The sci-fi genre, which some consider a blood relative to the dystopian novel, has been mastered by Le Guin. The novel is the first, chronologically, in her Hainish Cycle series, one of the staples of modern sci-fi. Her novel presents the dual planets of Anarres and Urras. But the novel does not tell you which is the dystopia, and which the utopia. While Anarres has complete equality, it is sparse in resources. But while Urras is abundant in resources, it has an extremely prevalent class system, as well as strict gender oppression. The chapters alternate between the two worlds, but focus on the character of Shevek, a native to Anarres but a visitor on Urras. This has the effect of making you eager to return to the previous of the two separate plots lines, even though both are very enjoyable, and learn more about the vastly different worlds. It is a well written piece of sci-fi, and leaves one wondering just where the author is making commentary on our own society, and which world she would choose to live on herself. It is clear that this blurs the line between what is a Utopia and what is a Dystopia. It expands the very concepts to be a lot more objective than what past writers might think, and focuses on how any world can be a Utopia for someone.
Angela Carter: The Passion of New Eve (1977)
Carter is as surreal as it gets. Her novel’s protagonist travels across an America at war with itself. With rats that eat dogs, palaces made of glass, and a four breasted fertility god, it feels like she has crammed a fever dream into a novel. Every ten pages or so you find yourself stopping and wondering if you just read that right. She has a mastery of mythology, and utilises this in conjunction with her surreal writing style to brilliant effect. Carter’s focus on gender – primarily its fluidity – are the key focus of the novel. It questions what will gender become in the immediate future, and the answer is not necessarily a bad one. The world may be turning in on itself, but that is only so something new can take its place. It is clear that what Carter is writing is not an imagination of the future, but how she sees the present, and that the world has become the dystopia that we feared it would. But she leaves us in the heat of this massive upheaval, asking us where it will go from there, and this is probably the most telling thing about the novel.
Margaret Atwood: The Handmaid’s Tale (1985)
A Republican’s daydream? Atwood’s novel shows us everything the Feminist, and Civil Rights, movements are fighting against, and how it could all go horribly wrong if we don’t take enough care. The women are either battery farmed for children, live sheltered and hollow lives as wives, made to serve as domestic help, or sent to the desolate colonies to starve to death. It is one of the most argued over novels in modern society, and has been banned in several places for its viewpoint. Perhaps that is what places it as part of this legacy of dystopian novels, as both 1984 and Brave New World were banned for a time. The protagonist Offred is a very unaware pair of eyes in this world, but where the novels of the past spent a long time explaining how their worlds work, Atwood does not. She focuses on how it feels to be a woman in a society that intrinsically oppresses them, not really a far cry from our own world. It is also a very easy book to read, you will start and before you know it be 100 pages in, and you’ll look up, horrified, and a little frightened by what you’ve read.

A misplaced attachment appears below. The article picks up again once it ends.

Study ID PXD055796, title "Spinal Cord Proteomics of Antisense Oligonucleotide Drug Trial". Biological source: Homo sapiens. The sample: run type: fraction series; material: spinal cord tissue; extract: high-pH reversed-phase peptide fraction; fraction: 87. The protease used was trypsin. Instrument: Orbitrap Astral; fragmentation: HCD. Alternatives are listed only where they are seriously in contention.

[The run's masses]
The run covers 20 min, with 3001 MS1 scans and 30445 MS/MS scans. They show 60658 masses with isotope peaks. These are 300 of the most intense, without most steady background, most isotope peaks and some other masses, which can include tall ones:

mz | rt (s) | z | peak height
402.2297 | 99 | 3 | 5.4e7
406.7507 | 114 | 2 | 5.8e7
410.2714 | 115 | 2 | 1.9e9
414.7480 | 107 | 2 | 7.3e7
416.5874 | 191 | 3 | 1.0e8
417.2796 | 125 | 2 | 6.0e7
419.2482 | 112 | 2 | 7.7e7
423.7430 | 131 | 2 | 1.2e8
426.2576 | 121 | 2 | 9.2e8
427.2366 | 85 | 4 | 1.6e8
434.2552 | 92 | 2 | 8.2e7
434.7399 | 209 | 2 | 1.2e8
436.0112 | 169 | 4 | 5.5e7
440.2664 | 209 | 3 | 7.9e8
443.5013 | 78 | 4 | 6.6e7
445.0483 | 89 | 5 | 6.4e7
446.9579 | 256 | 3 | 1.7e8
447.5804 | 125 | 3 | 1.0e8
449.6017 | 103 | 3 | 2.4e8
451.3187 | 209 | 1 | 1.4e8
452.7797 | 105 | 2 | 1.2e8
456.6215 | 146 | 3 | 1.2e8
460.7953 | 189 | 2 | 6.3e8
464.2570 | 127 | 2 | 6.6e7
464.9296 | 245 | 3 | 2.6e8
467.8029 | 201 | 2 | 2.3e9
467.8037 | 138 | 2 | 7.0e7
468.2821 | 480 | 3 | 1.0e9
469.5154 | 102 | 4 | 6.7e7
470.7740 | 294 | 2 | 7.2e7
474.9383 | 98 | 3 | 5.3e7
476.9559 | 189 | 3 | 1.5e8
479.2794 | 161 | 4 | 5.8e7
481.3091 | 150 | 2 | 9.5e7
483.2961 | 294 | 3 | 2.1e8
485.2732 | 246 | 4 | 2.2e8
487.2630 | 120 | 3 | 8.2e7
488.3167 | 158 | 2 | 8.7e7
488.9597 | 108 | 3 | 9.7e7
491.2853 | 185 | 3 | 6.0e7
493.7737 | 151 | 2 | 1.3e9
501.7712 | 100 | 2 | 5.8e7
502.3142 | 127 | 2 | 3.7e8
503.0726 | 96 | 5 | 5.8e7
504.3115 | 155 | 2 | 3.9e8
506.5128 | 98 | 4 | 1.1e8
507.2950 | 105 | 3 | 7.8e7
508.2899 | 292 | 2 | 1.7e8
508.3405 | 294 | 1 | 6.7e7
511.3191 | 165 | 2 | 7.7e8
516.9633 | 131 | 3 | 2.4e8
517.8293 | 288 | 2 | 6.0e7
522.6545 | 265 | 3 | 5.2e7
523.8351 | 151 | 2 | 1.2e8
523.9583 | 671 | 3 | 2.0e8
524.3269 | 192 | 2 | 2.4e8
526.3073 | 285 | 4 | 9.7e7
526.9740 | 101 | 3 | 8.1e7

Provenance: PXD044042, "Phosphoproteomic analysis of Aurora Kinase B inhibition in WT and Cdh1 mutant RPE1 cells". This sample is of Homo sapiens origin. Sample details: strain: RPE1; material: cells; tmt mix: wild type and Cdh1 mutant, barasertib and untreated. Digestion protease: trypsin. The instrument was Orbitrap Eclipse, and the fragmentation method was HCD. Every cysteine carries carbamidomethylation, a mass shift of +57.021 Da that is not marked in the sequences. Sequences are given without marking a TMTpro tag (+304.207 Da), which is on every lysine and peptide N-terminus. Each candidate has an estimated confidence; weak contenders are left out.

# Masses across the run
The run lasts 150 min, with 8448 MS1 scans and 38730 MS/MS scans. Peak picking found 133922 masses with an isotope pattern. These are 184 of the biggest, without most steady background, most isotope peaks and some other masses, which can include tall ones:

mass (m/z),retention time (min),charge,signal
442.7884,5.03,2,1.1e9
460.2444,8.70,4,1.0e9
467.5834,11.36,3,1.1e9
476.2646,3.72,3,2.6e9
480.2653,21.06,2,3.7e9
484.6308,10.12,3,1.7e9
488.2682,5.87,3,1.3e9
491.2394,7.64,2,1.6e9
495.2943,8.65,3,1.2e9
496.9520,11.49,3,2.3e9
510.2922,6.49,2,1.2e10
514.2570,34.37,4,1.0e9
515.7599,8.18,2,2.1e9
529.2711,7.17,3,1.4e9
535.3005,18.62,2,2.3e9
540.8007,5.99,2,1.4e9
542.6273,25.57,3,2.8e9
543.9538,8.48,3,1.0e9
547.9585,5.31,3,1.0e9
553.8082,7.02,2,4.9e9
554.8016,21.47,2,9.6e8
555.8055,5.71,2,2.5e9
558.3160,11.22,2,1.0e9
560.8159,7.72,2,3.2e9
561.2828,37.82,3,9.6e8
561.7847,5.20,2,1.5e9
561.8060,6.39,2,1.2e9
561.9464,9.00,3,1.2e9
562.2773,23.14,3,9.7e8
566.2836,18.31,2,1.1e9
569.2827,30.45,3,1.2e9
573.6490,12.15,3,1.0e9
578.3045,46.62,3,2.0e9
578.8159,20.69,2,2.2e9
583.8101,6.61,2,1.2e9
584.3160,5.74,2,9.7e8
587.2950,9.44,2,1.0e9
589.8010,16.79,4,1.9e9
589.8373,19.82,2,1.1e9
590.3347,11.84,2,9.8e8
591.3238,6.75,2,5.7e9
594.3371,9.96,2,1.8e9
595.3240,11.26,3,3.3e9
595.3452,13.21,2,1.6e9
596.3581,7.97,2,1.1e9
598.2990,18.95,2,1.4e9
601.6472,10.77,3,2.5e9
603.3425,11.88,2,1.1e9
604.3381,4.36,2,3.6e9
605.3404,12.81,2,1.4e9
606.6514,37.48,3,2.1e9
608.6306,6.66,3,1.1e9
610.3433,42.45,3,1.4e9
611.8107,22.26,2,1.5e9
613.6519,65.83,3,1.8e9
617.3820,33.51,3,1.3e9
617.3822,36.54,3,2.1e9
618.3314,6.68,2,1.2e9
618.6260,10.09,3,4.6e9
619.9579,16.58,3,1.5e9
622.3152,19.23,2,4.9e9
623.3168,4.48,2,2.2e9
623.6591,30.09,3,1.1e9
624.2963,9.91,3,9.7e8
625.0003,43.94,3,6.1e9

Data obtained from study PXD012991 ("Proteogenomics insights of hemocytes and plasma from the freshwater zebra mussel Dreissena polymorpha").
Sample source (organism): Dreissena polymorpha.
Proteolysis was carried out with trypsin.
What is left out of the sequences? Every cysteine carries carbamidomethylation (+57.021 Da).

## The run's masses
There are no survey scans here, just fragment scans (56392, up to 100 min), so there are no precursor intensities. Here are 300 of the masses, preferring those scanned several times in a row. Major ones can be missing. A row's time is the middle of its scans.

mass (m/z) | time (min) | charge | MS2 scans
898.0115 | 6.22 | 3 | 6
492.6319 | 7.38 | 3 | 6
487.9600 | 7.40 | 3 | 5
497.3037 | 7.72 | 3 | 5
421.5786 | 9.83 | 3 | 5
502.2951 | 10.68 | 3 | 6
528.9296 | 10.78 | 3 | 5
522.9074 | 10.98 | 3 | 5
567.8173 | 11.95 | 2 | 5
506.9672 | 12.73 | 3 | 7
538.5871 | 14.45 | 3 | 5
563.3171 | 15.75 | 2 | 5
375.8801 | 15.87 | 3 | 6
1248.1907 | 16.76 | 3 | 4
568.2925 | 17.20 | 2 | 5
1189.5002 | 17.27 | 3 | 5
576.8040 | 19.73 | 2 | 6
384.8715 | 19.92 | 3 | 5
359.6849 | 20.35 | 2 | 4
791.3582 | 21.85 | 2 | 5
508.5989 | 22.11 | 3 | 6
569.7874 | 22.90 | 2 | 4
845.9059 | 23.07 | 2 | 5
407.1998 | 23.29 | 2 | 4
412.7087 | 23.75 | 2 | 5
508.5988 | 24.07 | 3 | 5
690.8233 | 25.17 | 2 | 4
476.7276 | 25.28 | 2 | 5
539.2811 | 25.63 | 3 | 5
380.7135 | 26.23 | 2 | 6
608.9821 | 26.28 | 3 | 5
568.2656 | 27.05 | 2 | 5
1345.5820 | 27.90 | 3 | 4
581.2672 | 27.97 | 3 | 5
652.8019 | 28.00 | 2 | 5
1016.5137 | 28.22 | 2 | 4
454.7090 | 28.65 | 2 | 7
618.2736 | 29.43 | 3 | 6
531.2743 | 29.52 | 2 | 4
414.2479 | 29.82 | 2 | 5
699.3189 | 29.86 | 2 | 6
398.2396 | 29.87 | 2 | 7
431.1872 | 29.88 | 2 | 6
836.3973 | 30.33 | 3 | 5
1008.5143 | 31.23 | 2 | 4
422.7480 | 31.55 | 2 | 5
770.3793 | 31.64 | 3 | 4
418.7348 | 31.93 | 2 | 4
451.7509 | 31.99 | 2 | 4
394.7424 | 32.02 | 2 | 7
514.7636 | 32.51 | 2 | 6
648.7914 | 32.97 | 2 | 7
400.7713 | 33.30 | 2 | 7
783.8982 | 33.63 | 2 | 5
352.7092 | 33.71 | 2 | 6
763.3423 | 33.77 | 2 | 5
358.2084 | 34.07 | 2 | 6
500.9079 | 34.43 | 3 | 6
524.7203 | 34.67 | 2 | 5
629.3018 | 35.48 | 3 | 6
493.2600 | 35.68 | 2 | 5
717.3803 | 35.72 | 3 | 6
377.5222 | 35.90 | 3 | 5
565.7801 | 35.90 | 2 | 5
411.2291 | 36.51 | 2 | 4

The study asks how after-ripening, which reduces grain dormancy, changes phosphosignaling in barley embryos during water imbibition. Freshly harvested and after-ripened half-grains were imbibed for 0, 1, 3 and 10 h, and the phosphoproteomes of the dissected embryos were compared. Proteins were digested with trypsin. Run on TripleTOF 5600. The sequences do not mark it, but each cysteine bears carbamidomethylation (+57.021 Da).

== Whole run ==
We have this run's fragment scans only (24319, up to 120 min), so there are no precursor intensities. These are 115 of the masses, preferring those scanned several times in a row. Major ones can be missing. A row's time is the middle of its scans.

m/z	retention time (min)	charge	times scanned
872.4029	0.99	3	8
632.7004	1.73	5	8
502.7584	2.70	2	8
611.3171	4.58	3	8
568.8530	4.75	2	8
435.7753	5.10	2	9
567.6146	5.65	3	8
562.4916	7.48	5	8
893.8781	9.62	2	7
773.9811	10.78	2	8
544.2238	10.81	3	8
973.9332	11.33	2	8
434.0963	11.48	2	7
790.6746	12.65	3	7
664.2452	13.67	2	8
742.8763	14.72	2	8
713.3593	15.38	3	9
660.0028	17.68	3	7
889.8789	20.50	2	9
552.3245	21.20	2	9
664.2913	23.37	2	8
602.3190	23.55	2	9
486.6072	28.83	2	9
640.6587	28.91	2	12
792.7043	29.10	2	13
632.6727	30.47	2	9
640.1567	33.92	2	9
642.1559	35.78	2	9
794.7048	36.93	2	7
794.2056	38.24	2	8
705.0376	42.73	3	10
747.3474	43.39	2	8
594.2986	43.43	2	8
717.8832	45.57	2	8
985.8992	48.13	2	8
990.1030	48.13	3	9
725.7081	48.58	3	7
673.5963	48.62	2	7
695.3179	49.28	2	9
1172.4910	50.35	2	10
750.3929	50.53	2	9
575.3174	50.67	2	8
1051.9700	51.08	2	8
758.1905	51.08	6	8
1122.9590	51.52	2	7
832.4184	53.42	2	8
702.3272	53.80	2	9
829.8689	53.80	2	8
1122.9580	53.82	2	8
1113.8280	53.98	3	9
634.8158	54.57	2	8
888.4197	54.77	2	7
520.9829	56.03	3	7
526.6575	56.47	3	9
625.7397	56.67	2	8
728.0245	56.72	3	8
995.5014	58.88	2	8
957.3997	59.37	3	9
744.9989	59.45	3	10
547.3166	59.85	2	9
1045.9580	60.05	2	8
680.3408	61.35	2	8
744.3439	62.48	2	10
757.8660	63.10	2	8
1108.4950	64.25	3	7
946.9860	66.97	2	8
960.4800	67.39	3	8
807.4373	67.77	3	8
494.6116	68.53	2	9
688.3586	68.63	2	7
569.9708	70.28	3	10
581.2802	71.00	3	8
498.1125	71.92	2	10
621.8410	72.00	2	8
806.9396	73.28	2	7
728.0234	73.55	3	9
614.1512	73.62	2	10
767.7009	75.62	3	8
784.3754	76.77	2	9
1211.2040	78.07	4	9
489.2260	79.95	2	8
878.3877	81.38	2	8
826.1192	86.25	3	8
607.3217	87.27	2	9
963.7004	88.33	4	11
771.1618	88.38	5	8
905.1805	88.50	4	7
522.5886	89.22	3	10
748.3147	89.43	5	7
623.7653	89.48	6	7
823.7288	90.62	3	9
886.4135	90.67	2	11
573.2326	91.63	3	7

Cormac McCarthy: The Road (2005)
So we find ourself in the twenty-first century, and now there is no longer a world to describe. McCarthy’s simplistic novel takes us across a desolate North America, in the wake of an unknown apocalyptic disaster. Society is gone, the very surface of the earth is scorched. The only two non-cannibals left around, a farther and son, are desperately trying to a find a means to survive, by walking the roads and searching for food. It is a very gruesome book, and the easy to read style makes the moments of gore hit home even harder. The novel shows us that the real end for humanity as we know will be our own extinction, and that we will turn on ourselves at the point of departure. At its end, it leaves you with a glimmer of hope, but how you choose to look at this may show you how pessimistic the world has become for you personally. There is no future in a world like this, and perhaps that is where the dystopian novel has left us, with nothing more to describe.
These novels show the path that literature, as well as western society, has taken in terms of how it sees the future. It began wholly optimistic that the world was always getting better, and progressed to a world with nothing left in it. We also see that although these novels are set in other worlds, they comment upon the problems and issues of the time they were written. The dystopia/utopia is a much wider literary field than described above, and reaches back as far as literature itself. And there are many more novels or texts that could be entered in. Are there any novels missing from this list that you feel should be essential to it? Leave any ideas in the comments below.